Bird song (11 ) – Robin

Robin. Photo: Tim Melling

It’s easy to see why the Robin is our favourite bird. They are common, occur in towns and gardens as well as the countryside, are confiding to the point of appearing friendly, easy to identify, have a nice orange patch on their breast and have beautiful dark eyes. Haven’t you ever looked deep into a Robin’s eyes? I have. You should.

I was sitting in the garden the other day as a Robin approached quite closely – our eyes met. Well, actually I, with my forward-facing eyes at the front of my head looked at the Robin and he or she, with their looking-everywhere-at-once eyes on the side of their head might have been looking at an insect, but probably saw me. Robin’s eyes are like deep pools and one could get lost in those eyes.

But they are not much to do with song.

Robins may, in fact do, have lovely eyes but they are vicious little b*ggers – always up for a fight with another Robin. They are, perhaps, a very British bird. Robins are a bit unusual in that in winter males and females each set up territories in which they feed and these territories break down in spring and pairs form more conventional territories. Robins sing through the winter to defend their territories and therefore males and fermales sing then, a slightly different song from the spring, breeding season, song which is, as far as I know, just sung by males.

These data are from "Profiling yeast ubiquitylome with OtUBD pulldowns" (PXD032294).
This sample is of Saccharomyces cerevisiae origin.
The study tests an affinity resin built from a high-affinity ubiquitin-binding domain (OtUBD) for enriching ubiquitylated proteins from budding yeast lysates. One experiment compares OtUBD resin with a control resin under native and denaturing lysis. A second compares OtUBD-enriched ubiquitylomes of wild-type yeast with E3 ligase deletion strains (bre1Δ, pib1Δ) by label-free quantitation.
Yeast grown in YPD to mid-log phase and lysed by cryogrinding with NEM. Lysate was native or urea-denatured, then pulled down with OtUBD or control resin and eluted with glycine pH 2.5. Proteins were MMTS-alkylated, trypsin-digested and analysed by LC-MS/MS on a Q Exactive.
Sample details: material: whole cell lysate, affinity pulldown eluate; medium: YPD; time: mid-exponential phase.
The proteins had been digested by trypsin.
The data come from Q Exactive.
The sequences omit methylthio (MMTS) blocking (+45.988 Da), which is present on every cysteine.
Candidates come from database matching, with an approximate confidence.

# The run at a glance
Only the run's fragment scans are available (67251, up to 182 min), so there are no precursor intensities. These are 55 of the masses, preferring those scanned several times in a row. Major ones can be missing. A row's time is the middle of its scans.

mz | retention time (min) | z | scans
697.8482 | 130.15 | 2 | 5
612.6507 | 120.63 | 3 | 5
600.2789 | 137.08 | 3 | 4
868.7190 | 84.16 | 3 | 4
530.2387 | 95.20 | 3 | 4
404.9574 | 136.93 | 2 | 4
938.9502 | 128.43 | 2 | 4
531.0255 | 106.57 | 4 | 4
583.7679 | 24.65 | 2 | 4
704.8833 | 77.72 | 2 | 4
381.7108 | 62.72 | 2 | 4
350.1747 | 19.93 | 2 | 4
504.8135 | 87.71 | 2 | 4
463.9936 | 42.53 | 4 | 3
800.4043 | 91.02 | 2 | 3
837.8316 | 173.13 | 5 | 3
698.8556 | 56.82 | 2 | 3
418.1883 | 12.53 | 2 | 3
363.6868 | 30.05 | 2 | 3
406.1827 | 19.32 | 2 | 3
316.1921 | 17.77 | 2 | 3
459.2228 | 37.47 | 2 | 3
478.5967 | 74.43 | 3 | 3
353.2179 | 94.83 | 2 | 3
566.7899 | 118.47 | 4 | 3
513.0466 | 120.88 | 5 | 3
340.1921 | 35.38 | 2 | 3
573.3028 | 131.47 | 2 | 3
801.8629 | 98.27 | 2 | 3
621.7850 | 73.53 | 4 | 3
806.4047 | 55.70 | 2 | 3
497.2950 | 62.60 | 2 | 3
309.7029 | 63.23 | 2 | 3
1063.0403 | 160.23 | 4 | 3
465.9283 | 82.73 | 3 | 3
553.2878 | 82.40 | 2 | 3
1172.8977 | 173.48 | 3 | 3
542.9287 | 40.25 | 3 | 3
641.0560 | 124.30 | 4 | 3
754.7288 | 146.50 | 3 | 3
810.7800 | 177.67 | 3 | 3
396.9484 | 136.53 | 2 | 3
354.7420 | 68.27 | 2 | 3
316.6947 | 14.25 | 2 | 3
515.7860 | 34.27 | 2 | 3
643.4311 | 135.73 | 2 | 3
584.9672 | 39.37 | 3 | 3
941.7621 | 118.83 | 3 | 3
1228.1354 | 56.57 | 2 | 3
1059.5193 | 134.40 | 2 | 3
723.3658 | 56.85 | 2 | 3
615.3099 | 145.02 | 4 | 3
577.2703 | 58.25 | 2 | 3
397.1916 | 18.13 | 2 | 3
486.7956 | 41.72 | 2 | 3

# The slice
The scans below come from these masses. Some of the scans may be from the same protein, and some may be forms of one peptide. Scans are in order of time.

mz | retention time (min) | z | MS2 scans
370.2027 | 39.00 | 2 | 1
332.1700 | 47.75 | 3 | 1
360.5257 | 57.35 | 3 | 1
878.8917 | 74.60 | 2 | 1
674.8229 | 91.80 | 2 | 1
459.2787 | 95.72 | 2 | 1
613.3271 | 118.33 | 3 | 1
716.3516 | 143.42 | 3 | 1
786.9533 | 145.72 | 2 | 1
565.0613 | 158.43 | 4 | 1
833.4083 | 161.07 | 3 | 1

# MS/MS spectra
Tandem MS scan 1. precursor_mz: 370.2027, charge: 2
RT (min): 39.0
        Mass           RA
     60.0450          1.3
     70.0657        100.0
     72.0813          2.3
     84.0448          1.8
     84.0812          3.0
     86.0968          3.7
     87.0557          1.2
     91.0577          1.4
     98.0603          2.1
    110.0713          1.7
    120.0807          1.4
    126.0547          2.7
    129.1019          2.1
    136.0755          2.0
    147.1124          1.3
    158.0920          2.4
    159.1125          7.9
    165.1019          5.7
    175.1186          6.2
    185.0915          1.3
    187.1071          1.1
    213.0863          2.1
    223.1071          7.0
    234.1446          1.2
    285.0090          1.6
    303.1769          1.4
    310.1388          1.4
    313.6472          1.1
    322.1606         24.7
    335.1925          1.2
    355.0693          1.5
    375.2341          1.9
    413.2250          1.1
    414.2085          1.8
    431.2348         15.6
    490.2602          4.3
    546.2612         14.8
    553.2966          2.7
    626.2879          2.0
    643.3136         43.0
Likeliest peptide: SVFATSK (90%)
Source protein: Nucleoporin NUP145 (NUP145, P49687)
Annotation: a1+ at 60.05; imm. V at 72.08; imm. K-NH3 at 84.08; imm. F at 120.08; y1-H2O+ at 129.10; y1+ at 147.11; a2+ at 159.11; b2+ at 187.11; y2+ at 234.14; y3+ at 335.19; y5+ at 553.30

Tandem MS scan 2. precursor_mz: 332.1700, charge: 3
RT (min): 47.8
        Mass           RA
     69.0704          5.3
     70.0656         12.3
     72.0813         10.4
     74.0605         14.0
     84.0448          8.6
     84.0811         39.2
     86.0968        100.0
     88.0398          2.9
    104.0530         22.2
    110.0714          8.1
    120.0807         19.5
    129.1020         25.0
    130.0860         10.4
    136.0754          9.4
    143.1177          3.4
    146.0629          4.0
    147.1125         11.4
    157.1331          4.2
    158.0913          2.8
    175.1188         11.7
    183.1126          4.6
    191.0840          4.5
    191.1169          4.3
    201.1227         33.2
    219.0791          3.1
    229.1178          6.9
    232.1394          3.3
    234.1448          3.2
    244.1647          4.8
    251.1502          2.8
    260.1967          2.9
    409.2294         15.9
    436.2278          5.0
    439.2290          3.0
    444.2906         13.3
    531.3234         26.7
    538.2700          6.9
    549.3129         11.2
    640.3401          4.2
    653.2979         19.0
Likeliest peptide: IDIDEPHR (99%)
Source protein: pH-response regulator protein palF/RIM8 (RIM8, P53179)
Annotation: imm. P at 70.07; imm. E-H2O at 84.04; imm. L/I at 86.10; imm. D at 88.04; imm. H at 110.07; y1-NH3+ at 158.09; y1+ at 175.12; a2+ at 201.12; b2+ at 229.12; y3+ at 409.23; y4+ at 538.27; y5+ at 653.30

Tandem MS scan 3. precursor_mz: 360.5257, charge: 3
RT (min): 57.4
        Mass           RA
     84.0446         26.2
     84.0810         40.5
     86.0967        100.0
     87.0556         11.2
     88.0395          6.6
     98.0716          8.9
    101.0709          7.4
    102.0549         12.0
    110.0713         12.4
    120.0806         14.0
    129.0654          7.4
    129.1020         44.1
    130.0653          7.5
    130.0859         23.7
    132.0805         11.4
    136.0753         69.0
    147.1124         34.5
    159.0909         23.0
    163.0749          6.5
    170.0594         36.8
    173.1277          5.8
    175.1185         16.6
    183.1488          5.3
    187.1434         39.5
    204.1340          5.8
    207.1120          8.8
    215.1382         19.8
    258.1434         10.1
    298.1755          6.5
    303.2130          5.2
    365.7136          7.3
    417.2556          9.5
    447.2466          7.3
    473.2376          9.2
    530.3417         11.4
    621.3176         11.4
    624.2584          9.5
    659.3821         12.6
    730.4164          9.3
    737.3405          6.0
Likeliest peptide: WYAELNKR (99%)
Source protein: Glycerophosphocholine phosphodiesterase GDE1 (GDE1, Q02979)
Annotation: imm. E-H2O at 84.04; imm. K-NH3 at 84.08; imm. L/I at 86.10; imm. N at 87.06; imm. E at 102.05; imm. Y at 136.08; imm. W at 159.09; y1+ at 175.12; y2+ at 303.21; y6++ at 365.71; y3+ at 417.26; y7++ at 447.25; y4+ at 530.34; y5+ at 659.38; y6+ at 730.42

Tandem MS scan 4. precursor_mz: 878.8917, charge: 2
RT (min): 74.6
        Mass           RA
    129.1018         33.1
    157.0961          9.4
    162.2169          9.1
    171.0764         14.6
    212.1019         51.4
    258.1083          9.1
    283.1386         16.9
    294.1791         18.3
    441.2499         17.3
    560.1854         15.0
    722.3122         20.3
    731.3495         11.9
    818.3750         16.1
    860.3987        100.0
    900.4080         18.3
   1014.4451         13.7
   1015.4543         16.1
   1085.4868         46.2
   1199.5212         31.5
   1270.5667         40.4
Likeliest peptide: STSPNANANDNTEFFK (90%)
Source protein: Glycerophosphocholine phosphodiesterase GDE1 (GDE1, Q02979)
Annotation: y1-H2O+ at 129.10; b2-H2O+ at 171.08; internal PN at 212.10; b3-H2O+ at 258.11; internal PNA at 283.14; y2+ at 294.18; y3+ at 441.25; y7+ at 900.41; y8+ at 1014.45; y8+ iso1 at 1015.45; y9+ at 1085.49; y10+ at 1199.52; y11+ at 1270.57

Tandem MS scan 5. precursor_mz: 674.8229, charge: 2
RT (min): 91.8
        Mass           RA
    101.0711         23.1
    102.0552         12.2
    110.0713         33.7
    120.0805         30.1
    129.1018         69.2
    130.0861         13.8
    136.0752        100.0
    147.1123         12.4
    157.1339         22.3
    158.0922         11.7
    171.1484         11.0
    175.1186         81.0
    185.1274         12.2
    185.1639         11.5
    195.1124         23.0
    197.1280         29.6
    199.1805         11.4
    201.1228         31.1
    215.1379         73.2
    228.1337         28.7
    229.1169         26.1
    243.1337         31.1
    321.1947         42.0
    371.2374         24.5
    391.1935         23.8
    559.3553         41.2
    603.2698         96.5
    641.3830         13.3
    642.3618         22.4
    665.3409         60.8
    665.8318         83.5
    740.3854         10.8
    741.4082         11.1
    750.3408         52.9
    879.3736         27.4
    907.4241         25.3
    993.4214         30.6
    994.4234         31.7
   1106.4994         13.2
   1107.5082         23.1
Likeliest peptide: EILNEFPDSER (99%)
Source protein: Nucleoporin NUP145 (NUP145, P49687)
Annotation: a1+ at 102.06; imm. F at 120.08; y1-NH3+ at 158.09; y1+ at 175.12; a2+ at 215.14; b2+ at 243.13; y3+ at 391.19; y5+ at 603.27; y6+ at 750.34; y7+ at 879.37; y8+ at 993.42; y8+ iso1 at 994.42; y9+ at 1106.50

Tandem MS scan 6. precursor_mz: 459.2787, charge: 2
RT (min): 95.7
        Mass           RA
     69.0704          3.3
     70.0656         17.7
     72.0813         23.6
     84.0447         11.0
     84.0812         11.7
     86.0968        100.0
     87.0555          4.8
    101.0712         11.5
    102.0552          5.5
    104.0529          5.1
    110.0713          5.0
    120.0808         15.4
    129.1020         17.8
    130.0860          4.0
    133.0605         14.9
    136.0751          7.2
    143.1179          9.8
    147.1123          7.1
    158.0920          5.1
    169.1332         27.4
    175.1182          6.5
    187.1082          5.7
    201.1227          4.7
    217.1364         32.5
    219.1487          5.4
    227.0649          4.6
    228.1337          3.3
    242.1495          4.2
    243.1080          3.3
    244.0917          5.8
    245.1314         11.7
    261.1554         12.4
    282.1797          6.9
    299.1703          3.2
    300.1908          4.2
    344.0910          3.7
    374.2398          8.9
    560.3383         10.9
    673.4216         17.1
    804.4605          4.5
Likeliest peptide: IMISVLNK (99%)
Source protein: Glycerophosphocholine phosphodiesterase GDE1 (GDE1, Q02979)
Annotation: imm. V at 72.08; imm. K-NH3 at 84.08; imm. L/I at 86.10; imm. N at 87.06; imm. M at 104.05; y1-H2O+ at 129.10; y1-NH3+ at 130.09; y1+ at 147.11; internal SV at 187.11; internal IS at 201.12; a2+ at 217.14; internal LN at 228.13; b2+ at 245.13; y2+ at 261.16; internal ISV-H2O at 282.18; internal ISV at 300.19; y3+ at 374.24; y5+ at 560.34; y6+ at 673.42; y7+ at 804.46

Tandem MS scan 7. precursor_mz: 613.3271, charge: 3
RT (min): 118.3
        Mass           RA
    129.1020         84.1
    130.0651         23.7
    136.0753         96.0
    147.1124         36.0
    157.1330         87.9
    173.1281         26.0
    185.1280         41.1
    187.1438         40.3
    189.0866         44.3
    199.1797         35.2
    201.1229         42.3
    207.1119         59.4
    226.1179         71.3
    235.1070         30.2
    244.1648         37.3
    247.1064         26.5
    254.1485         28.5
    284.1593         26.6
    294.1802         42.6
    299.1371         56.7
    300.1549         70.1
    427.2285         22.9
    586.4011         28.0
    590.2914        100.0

Here’s a Robin singing near Eindhoven a couple of weeks ago, sounds just like the ones around my garden to me (even down to the calling Jackdaws in the garden);

Here’s one from Austria – sounds a little simpler in form, and less melodic to me, but it’s definitely Robin-ish;

And here’s a Robin from Yorkshire;

Whereas Song Thrushes and Great Tits belt out their songs, Robins and Blackbirds sing theirs with a degree of tenderness. And Robins always sound plaintive to me. This song is still, presumably, saying ‘keep out’ to other males and ‘come and get me’ to females, but it is the opposite of strident.

It’s the song of a bird with lovely eyes.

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5 Replies to “Bird song (11 ) – Robin”

  1. Lovely eyes and very big eyes for the size of the bird. Which is why it’s almost always the last garden bird active as the light fades in the evening.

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    1. And by the same token, one of the first garden birds to sing or call in response to increasing dawn light.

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      1. Indeed chaps but it has big eyes because it is crepuscular feeding and active in the half light rather than the other way round. Lovely word crepuscular, I have a friend who always says crespucular instead much to the merriment of any colleagues in earshot. Back to Robins, has anyone else noticed there is one short phrase in a distant Robin song that for just a millisecond makes you think Blackcap?
        The first bird I handled as a child was a Robin beaten to a pulp by a fellow Robin, needless to say it died.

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        1. That’s an interesting thought. But if their big eyes evolved gradually though incremental changes then I’m not sure it’s possible to say which way around it is!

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          1. Agreed Ian thinking about it if it was incremental you are right. Actually the Robin comes from a whole family of good songsters with big eyes because they are either crepuscular or prefer to live in dense shade.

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